Thursday 9 May 2019

When Philosophy Meets Psychoanalysis

Today's post is written by Richard Gipps and Michael Lacewing, editors of the new 'Oxford Handbook of Philosophy and Psychoanalysis’

Richard Gipps is a clinical psychologist in private practice in Oxford, UK. He’s also a philosopher and an associate of the Philosophy Faculty of the University of Oxford. He has co-edited the Oxford Handbook of Philosophy and Psychiatry (OUP 2015), and is currently writing a book on the intelligibility of psychotic thought. His blog can be found at

Michael Lacewing is a former Vice-Principal Academic and Reader in Philosophy at Heythrop College, London, an Honorary Reader in Research Department of Clinical, Educational and Health Psychology at University College, London, and a teacher of philosophy and theology at Christ's Hospital School, Sussex. He edited, with Louise Braddock, The Academic Face of Psychoanalysis (Routledge 2007), and has published widely in philosophy of psychoanalysis, metaethics and moral psychology, alongside writing textbooks for A level philosophy and training in Philosophy for Children (P4C).

When we philosophers consider failures of reason, we’re apt to think in particular of failures or distortions of deductive or inductive inference. The imperfect cognitions which interest psychoanalysts, however, more often have to do with disturbances in making lively contact and staying in touch with internal (emotional) or external (interpersonal) reality. 

Someone labouring under defence mechanisms against intolerable emotion inadequately acknowledges the fact, character and significance of her inner experience. The meaning of a bereavement, the hurtfulness of a slight or thoughtless comment, the natural worry provoked by opening herself to the possibility of romantic rejection, the fact of her anger at being taken for granted - when connected to unbearable emotion, these are repressed and her requisite conscious emotions and adaptations not given a chance to develop. In their place are found such symptoms as at first glance may appear meaningless. Black holes form in the fabric of her psyche: her emotional experience becomes absent, muted, disguised, displaced and undeveloped. Her emotions, that is, remain or become unconscious.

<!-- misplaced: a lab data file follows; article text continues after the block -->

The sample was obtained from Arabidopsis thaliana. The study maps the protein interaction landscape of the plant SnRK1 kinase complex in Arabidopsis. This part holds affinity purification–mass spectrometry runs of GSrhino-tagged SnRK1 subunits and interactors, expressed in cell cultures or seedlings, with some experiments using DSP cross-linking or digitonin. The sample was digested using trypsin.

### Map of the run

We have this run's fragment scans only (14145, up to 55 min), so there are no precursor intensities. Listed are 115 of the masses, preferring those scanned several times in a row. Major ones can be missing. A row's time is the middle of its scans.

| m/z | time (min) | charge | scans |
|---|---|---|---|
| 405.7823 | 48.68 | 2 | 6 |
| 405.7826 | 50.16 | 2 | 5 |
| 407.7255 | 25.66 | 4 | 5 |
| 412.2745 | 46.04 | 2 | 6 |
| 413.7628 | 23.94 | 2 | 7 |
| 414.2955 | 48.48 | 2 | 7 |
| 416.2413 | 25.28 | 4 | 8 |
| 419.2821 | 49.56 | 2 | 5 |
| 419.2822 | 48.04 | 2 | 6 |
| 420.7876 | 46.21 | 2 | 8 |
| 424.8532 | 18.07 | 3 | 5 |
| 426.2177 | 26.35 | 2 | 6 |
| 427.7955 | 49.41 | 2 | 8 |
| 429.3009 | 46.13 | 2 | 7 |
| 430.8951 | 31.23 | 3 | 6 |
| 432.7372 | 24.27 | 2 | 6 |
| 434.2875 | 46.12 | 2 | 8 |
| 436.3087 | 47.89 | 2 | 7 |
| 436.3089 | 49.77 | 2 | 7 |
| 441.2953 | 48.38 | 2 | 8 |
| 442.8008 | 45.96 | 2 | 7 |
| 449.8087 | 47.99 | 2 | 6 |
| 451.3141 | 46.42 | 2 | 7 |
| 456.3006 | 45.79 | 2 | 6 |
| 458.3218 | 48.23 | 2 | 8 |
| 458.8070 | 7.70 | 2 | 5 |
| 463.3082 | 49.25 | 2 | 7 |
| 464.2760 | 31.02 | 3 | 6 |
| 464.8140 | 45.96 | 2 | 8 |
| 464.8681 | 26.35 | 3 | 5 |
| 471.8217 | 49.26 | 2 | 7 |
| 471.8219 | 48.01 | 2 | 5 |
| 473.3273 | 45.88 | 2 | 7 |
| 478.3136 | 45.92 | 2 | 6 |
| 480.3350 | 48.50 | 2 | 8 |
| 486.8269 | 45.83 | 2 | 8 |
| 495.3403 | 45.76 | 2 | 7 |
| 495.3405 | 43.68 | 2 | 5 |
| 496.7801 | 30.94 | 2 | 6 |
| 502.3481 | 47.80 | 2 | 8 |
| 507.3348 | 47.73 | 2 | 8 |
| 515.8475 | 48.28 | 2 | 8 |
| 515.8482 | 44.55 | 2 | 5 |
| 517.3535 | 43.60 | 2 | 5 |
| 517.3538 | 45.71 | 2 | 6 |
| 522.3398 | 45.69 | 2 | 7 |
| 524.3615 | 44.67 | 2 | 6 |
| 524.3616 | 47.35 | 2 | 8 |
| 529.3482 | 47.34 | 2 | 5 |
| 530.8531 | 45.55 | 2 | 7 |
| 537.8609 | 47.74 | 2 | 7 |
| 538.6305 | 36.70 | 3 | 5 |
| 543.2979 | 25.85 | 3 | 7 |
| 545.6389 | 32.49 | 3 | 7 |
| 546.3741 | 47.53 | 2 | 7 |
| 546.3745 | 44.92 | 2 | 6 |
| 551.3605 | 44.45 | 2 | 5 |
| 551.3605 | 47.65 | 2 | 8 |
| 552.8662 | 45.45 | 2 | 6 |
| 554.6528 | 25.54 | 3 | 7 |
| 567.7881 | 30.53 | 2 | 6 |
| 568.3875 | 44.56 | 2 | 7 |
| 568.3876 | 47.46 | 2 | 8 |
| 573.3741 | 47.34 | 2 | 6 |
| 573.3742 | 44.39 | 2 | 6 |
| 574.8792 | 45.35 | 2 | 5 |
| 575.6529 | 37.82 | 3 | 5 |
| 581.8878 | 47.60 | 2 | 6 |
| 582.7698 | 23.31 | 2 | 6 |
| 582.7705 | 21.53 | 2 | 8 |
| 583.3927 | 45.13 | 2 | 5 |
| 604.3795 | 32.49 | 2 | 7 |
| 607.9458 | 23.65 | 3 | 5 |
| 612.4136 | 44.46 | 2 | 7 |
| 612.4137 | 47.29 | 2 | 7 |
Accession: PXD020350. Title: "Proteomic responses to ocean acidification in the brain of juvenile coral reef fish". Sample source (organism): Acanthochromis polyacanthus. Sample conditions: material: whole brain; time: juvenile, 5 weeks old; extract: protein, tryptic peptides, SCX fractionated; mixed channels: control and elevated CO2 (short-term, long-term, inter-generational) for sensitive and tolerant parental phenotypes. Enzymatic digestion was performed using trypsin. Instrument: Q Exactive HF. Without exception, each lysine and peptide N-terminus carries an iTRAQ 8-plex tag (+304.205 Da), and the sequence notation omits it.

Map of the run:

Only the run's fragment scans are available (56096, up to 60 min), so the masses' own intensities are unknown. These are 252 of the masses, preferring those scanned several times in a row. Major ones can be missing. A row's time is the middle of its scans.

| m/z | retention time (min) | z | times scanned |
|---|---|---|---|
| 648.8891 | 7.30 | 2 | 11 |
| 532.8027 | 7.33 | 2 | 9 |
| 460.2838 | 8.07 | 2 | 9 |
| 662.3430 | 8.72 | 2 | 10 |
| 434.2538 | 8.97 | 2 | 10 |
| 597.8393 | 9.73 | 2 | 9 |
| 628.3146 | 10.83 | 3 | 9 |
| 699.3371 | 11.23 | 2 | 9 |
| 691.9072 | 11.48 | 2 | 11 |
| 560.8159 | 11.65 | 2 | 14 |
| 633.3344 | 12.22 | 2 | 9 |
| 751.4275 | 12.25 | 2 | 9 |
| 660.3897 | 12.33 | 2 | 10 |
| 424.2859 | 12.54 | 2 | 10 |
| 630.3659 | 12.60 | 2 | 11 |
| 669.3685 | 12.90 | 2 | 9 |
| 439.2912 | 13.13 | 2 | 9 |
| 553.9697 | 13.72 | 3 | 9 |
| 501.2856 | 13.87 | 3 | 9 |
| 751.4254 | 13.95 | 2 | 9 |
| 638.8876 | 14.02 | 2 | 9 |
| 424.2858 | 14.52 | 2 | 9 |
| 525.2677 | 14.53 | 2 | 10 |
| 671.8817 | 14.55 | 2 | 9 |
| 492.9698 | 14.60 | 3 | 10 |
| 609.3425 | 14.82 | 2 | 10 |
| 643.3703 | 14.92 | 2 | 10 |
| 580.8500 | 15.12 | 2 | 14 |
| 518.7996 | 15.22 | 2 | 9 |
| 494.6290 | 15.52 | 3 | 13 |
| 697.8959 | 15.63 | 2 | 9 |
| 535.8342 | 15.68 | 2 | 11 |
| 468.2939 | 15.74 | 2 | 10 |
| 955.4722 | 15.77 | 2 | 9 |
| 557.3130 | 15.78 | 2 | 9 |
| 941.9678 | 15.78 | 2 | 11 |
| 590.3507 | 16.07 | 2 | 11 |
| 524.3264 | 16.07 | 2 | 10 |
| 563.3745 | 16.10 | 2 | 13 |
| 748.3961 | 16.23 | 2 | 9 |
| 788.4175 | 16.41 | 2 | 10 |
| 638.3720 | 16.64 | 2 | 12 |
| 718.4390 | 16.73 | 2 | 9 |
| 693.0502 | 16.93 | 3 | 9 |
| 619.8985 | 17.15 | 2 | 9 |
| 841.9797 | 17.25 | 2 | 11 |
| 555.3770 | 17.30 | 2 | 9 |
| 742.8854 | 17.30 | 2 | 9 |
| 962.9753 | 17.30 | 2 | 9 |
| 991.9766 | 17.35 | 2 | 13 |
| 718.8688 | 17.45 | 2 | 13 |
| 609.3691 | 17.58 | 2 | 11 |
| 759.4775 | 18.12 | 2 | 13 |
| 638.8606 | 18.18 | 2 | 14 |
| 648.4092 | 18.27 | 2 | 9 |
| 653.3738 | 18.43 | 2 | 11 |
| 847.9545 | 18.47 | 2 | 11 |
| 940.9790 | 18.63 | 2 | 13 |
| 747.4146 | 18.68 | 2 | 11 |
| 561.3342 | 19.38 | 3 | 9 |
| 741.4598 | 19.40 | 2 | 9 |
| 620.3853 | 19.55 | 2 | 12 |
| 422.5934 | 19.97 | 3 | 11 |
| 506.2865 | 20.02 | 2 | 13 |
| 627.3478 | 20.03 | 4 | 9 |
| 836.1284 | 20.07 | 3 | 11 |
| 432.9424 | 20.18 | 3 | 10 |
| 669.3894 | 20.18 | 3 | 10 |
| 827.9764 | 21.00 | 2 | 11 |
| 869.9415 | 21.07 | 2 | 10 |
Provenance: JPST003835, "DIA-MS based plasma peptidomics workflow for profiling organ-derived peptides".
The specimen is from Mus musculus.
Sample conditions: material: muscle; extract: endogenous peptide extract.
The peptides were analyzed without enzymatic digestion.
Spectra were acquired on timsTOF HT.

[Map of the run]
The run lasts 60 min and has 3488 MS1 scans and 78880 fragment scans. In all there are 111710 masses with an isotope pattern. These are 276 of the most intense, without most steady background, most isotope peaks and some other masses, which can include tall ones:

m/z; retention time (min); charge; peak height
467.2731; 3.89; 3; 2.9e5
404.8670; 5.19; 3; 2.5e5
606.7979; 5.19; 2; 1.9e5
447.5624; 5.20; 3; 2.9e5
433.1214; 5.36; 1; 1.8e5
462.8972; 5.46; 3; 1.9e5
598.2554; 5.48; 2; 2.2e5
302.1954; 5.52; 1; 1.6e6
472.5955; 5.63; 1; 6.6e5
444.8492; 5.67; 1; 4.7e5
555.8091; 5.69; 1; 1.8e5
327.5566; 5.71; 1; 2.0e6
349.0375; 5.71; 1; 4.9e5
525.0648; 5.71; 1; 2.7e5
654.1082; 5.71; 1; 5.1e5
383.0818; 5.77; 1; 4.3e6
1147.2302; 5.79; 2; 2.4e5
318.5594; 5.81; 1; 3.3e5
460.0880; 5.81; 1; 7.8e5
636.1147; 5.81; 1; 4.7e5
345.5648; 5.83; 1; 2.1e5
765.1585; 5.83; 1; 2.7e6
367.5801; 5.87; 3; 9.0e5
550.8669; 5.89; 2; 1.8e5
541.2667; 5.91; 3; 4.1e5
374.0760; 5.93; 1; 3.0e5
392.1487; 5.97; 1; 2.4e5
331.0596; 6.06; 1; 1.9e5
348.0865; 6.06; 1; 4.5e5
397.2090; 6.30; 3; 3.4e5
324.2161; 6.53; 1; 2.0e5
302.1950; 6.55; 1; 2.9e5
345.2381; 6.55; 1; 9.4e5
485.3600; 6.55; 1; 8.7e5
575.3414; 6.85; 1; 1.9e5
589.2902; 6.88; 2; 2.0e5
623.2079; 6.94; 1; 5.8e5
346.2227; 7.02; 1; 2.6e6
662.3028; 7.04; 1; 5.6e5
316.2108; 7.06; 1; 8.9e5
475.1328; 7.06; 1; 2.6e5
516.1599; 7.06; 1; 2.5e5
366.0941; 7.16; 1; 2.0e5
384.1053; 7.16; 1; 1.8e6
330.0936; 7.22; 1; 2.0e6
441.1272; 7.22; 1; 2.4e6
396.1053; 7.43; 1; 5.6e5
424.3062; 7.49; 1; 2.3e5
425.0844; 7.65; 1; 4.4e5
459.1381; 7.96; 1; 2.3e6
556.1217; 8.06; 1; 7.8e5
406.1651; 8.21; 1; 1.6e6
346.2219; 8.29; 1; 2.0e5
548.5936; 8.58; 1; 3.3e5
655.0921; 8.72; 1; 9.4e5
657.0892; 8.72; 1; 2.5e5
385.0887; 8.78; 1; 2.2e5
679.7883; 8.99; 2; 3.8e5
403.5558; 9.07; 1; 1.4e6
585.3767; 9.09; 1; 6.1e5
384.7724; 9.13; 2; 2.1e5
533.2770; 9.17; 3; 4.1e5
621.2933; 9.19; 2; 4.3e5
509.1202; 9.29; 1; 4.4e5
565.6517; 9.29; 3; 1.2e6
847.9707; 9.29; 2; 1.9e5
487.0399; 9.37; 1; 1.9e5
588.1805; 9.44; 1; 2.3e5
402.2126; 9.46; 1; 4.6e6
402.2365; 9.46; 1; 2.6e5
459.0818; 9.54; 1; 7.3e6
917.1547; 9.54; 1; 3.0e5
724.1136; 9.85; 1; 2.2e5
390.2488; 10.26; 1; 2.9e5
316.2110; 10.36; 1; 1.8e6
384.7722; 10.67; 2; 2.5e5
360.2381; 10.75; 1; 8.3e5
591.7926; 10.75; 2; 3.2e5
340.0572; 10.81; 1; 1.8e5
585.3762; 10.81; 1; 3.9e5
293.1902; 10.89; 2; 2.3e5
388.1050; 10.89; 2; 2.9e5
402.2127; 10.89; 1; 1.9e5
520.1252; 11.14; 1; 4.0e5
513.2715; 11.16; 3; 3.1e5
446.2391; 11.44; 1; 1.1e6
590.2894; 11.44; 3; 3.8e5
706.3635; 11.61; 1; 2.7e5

The 8 sections of The Oxford Handbook of Philosophy and Psychoanalysis collate 34 philosophical essays exploring the history character of and responses to psychoanalytic thought both inside and outside the clinic. As such they provide by far the largest single resource of philosophical work on psychoanalysis, and we hope the book will serve as the essential reference work both for philosophers looking to think philosophically about psychoanalytic theory and practice, and for psychoanalysts, psychotherapists and psychologists looking to develop a reflective and critical perspective on the theoretical foundations of psychoanalysis. 

Questions discussed within the book include: What is it to labour under a mechanism of defence? What is psychoanalytic symbolism and what is wish-fulfilment? What is it for a mental state to be unconscious, and for it to become conscious? What kind of self-knowledge is therapeutic? How did pre-Freudian philosophers anticipate psychoanalytic ideas? What did central 20th century philosophers such as Merleau-Ponty, Ricoeur, Wittgenstein and those of the Frankfurt School make of psychoanalytic theory? In what ways may psychoanalysis be considered a successful or unsuccessful science? When is it better considered an art or an intrinsically philosophical enterprise? How can it have a fruitful dialogue with psychology and neuroscience? And what are the helpful, and what are the less promising, ways in which psychoanalytic theory may be brought to bear upon matters political, sociological, educational, religious, aesthetic and ethical?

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